"My guess is that Trump will play it straight here, abide by the rules, but he'll still be bombastic and not get into details," Black said, "and if he does that for four straight debates, by then, people will figure him out."

For Bush, the onus Thursday night will be to show voters that he is the calm, steady hand -- the one, as Hillary Clinton might put it, who you wanted answering the phone at 3 a.m. in the middle of a world crisis.

Longtime Democratic strategist Bill Carrick said even with all the anger festering in the Republican Party right now, that group of voters is not quite big enough to ensure victory. The quieter, more statesman-like candidates are ultimately due for a serious look from voters, he said.

"In these multi-candidate debates early on, there is something to be said for staying out of traffic: because, you know, a lot of accidents happen in traffic," Carrick said.

The silver lining for more understated candidates such as Bush, Carrick said, is that Trump's presence will ensure a blockbuster audience for this week's debates -- including the independents and moderate Democrats that Bush would like to appeal to in order to ensure his path to the nomination.

While Trump may entertain, Carrick said: "There is a point at which people start looking for a president. And Republicans want to win."




Article oringinally appeared in the June 15, 2015 edition of Financial Times

When Jeb Bush, the son of one former president and brother of another, revealed in December that he was exploring a run for the White House, it sparked expectations that the 2016 election would repeat the 1992 race by pitting a Bush against a Clinton.

Hillary Clinton was already the Democratic frontrunner even though the wife of former President Bill Clinton had not yet declared. When people around Jeb Bush began touting his “shock and awe” fundraising — including dinners costing $100,000 a head — it fuelled a sense that he would steamroll past his Republican opposition, particularly after his emergence encouraged Mitt Romney to opt against making a third run at the White House.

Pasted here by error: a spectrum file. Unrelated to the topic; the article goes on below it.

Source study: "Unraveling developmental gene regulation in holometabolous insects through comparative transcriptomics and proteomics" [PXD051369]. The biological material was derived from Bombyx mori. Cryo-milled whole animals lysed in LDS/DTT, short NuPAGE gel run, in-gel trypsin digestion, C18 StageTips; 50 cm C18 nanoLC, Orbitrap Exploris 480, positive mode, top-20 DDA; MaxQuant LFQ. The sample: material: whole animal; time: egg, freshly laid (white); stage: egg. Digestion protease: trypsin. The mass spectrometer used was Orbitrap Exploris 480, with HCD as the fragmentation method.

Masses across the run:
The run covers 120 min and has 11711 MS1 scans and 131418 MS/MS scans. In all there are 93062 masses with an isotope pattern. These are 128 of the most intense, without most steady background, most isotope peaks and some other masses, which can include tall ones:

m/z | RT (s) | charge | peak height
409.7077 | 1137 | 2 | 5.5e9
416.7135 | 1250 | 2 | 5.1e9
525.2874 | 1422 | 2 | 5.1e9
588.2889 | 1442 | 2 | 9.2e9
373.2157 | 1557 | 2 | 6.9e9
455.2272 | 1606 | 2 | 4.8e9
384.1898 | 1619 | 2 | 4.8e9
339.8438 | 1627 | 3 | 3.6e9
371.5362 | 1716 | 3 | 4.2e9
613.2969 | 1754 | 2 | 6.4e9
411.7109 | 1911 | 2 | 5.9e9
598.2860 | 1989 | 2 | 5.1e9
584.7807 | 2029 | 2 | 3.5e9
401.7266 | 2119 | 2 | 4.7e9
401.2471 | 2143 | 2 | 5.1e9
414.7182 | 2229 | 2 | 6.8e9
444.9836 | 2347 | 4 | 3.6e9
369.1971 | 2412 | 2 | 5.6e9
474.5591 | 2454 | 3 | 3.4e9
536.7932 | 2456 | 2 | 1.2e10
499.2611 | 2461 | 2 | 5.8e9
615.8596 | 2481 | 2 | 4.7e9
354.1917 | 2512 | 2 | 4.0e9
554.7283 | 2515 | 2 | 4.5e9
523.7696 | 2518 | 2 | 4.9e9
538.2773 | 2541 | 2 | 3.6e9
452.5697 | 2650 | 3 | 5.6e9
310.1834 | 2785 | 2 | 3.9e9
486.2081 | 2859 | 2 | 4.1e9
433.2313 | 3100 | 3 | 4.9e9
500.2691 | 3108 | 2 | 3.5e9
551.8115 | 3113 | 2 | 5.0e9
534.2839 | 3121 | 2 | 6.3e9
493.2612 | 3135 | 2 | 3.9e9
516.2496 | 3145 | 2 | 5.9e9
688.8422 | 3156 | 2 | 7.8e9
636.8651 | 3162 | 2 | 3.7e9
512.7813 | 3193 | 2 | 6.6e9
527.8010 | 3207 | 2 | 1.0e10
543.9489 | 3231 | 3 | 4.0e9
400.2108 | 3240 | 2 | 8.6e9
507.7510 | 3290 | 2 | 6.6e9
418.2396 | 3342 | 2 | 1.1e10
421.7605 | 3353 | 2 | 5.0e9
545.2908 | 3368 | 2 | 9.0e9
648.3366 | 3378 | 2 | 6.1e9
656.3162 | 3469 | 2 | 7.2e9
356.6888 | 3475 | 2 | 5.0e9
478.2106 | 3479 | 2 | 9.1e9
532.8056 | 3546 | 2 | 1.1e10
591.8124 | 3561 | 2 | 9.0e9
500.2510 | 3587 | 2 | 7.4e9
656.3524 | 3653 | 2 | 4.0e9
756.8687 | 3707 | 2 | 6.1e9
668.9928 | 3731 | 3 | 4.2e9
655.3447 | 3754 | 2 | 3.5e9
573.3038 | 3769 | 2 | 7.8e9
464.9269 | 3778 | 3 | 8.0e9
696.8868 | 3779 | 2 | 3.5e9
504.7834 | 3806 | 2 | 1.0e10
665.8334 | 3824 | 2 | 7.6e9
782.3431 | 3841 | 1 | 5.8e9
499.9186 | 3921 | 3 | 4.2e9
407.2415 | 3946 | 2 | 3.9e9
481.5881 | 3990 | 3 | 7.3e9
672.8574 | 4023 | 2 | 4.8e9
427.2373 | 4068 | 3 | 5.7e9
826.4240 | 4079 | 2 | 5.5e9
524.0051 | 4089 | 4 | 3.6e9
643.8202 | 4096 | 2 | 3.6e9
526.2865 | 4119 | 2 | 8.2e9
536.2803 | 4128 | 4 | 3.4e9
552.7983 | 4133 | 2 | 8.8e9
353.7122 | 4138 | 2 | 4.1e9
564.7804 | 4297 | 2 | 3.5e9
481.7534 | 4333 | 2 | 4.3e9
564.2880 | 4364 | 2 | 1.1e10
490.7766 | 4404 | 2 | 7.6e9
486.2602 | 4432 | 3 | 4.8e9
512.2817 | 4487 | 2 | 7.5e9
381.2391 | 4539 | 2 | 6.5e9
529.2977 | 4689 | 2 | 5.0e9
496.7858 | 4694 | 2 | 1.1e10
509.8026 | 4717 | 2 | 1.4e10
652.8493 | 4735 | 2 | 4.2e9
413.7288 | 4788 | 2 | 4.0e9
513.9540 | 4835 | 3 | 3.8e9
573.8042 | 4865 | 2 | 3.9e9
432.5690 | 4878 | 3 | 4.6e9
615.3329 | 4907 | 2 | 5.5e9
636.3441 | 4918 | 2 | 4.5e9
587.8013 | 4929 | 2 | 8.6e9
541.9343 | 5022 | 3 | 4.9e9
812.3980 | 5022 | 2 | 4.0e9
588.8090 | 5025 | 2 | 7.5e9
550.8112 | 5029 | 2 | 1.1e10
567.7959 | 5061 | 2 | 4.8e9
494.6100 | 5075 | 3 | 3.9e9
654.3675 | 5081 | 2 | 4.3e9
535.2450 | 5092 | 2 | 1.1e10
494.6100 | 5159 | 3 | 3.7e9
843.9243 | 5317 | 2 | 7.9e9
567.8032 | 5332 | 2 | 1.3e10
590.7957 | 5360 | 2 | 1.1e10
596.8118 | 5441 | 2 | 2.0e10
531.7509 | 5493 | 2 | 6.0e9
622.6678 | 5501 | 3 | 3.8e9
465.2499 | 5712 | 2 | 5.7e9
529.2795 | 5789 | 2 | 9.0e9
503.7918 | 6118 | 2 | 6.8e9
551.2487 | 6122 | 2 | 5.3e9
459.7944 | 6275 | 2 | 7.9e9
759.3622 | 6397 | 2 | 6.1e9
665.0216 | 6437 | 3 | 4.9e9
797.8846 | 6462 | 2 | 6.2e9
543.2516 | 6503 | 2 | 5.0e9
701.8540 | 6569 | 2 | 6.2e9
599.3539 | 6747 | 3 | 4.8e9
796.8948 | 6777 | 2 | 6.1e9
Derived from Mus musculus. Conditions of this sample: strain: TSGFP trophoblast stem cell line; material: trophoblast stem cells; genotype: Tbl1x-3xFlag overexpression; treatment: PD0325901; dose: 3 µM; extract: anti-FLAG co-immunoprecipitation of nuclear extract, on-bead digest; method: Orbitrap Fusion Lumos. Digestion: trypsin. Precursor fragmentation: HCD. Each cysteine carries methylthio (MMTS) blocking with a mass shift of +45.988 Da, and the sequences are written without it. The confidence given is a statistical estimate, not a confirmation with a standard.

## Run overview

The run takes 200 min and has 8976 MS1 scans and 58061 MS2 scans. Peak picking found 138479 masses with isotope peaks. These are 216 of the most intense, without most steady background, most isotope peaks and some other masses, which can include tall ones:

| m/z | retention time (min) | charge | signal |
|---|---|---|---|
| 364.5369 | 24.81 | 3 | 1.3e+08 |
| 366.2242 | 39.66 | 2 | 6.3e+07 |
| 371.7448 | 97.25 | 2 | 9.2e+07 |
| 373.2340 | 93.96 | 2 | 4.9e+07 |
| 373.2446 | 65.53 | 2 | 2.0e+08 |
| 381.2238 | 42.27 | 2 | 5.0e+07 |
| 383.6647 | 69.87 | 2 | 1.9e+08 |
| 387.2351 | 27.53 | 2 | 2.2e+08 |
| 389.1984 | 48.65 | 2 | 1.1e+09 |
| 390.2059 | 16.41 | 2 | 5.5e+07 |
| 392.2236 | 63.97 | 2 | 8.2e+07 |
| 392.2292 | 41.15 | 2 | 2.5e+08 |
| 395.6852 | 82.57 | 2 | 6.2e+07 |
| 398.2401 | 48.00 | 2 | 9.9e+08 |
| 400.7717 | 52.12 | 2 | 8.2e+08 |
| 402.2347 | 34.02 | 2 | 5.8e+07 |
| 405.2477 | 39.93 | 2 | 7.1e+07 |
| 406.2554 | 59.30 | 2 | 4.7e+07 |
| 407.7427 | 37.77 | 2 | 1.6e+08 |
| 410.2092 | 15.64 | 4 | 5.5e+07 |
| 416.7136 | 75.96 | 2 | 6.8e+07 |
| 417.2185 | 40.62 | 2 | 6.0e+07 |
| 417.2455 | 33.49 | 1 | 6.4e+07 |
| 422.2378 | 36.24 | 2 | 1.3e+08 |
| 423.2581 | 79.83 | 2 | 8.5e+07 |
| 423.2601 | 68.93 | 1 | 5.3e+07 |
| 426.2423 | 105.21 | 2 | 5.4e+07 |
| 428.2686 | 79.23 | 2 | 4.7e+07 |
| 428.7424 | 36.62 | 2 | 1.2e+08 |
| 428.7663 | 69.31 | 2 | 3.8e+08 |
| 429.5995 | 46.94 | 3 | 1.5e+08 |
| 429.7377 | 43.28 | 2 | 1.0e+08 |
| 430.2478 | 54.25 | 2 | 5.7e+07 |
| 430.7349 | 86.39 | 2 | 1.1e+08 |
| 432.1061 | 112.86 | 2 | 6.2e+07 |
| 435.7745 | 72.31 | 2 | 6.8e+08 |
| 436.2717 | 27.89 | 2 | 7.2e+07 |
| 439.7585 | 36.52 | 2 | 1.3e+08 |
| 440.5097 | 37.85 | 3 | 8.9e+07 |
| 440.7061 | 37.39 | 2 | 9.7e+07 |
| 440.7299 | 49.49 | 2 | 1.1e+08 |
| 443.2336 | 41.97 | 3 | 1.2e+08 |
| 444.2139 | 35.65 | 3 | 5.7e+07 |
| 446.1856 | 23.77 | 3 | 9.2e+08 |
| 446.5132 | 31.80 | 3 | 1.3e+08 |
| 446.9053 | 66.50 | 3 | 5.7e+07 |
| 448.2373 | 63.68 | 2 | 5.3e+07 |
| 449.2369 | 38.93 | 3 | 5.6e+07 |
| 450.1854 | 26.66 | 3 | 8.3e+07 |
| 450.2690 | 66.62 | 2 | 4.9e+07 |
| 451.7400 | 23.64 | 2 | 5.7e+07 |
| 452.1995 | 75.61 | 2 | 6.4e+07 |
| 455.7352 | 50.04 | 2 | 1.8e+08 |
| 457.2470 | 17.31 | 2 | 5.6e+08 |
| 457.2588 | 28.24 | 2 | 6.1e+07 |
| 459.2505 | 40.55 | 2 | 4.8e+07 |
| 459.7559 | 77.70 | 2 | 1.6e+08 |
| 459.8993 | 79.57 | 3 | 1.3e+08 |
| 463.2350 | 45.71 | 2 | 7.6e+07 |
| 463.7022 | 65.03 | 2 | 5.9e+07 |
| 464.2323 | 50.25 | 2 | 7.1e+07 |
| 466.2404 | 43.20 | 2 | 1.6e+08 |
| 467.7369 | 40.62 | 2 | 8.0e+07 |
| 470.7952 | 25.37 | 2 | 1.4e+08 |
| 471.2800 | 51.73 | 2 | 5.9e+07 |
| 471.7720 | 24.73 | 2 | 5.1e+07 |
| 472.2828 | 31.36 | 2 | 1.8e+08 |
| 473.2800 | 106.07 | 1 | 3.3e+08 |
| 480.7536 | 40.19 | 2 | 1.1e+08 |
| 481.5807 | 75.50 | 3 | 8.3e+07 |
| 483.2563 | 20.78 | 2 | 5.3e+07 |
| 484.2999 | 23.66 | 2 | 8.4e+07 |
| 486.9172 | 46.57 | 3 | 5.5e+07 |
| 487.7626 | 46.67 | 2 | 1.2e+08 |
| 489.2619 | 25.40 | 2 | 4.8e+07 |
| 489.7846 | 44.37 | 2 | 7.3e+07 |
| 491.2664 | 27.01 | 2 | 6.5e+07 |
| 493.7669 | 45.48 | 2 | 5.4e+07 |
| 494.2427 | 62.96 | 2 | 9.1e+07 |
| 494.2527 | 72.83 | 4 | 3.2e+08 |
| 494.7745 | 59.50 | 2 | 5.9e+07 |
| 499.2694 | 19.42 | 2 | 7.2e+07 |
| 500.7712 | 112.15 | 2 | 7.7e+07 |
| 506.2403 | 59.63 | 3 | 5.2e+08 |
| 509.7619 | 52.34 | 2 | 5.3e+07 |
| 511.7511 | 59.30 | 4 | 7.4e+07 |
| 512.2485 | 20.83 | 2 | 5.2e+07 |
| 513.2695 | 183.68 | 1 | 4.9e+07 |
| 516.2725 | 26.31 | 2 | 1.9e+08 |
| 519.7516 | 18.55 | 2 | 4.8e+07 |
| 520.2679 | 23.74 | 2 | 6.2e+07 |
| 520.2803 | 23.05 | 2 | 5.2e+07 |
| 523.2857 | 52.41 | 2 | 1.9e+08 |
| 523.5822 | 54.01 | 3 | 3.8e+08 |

FirstFT is our new essential daily email briefing of the best stories from across the web

Yet when the former Florida governor formally launches his campaign in Miami on Monday, the Republican establishment favourite will be starting from a much weaker position, having failed to sail ahead of his rivals in the polls.

While he is expected to have raised in the region of $100m, his campaign has played down that figure. “We have never set a goal like that,” said Al Cardenas, the former chairman of the Republican party in Florida. “[But] whatever number it is, it will be so much more than anyone else will have raised.”

But there has been little “awe” judging by the fact that 10 other Republicanshave entered the race and more than a half a dozen others are contemplating running.

John Kasich, the Republican governor of Ohio who is also considering a campaign, last week gave voice to what a growing number of people in the GOP establishment say privately: “I thought Jeb would take up all the oxygen. He hasn’t.”

In many ways Mr Bush is the ideal candidate to help the party recapture the White House. As a governor of Florida, he ran a big state that alongside Ohio is one of the two critical swing states on the path to the Oval Office. His moderate position on immigration would be more palatable to voters than most of his rivals in the general election. And the fact that he speaks Spanish and has a Mexican wife should boost support among Latinos, the fastest growing demographic of the electorate.

The Republican establishment views Mr Bush as the candidate with the best chance of attracting minority voters, which Mr Romney lost in droves in 2012. His stance on social issues such as gay marriage, while conservative, are more moderate than some of his party rivals, which could help win independent voters. But Mr Bush faces several hurdles on the path to the nomination, including his surname.

While some Republicans, such as veteran lobbyist Charlie Black, say the Bush name may help with supporters of his brother — who remains popular with the conservative base — others say his candidacy implies the very kind of dynastic succession that the founding fathers wanted US democracy to overcome.

“He has been an exceptionally effective governor … but the third member of one family to pursue the presidency is a very difficult element to get over,” says one Republican who served under George W Bush. “It does not seem consistent with what our system is supposed to be about. That [also] applies to the Clintons.”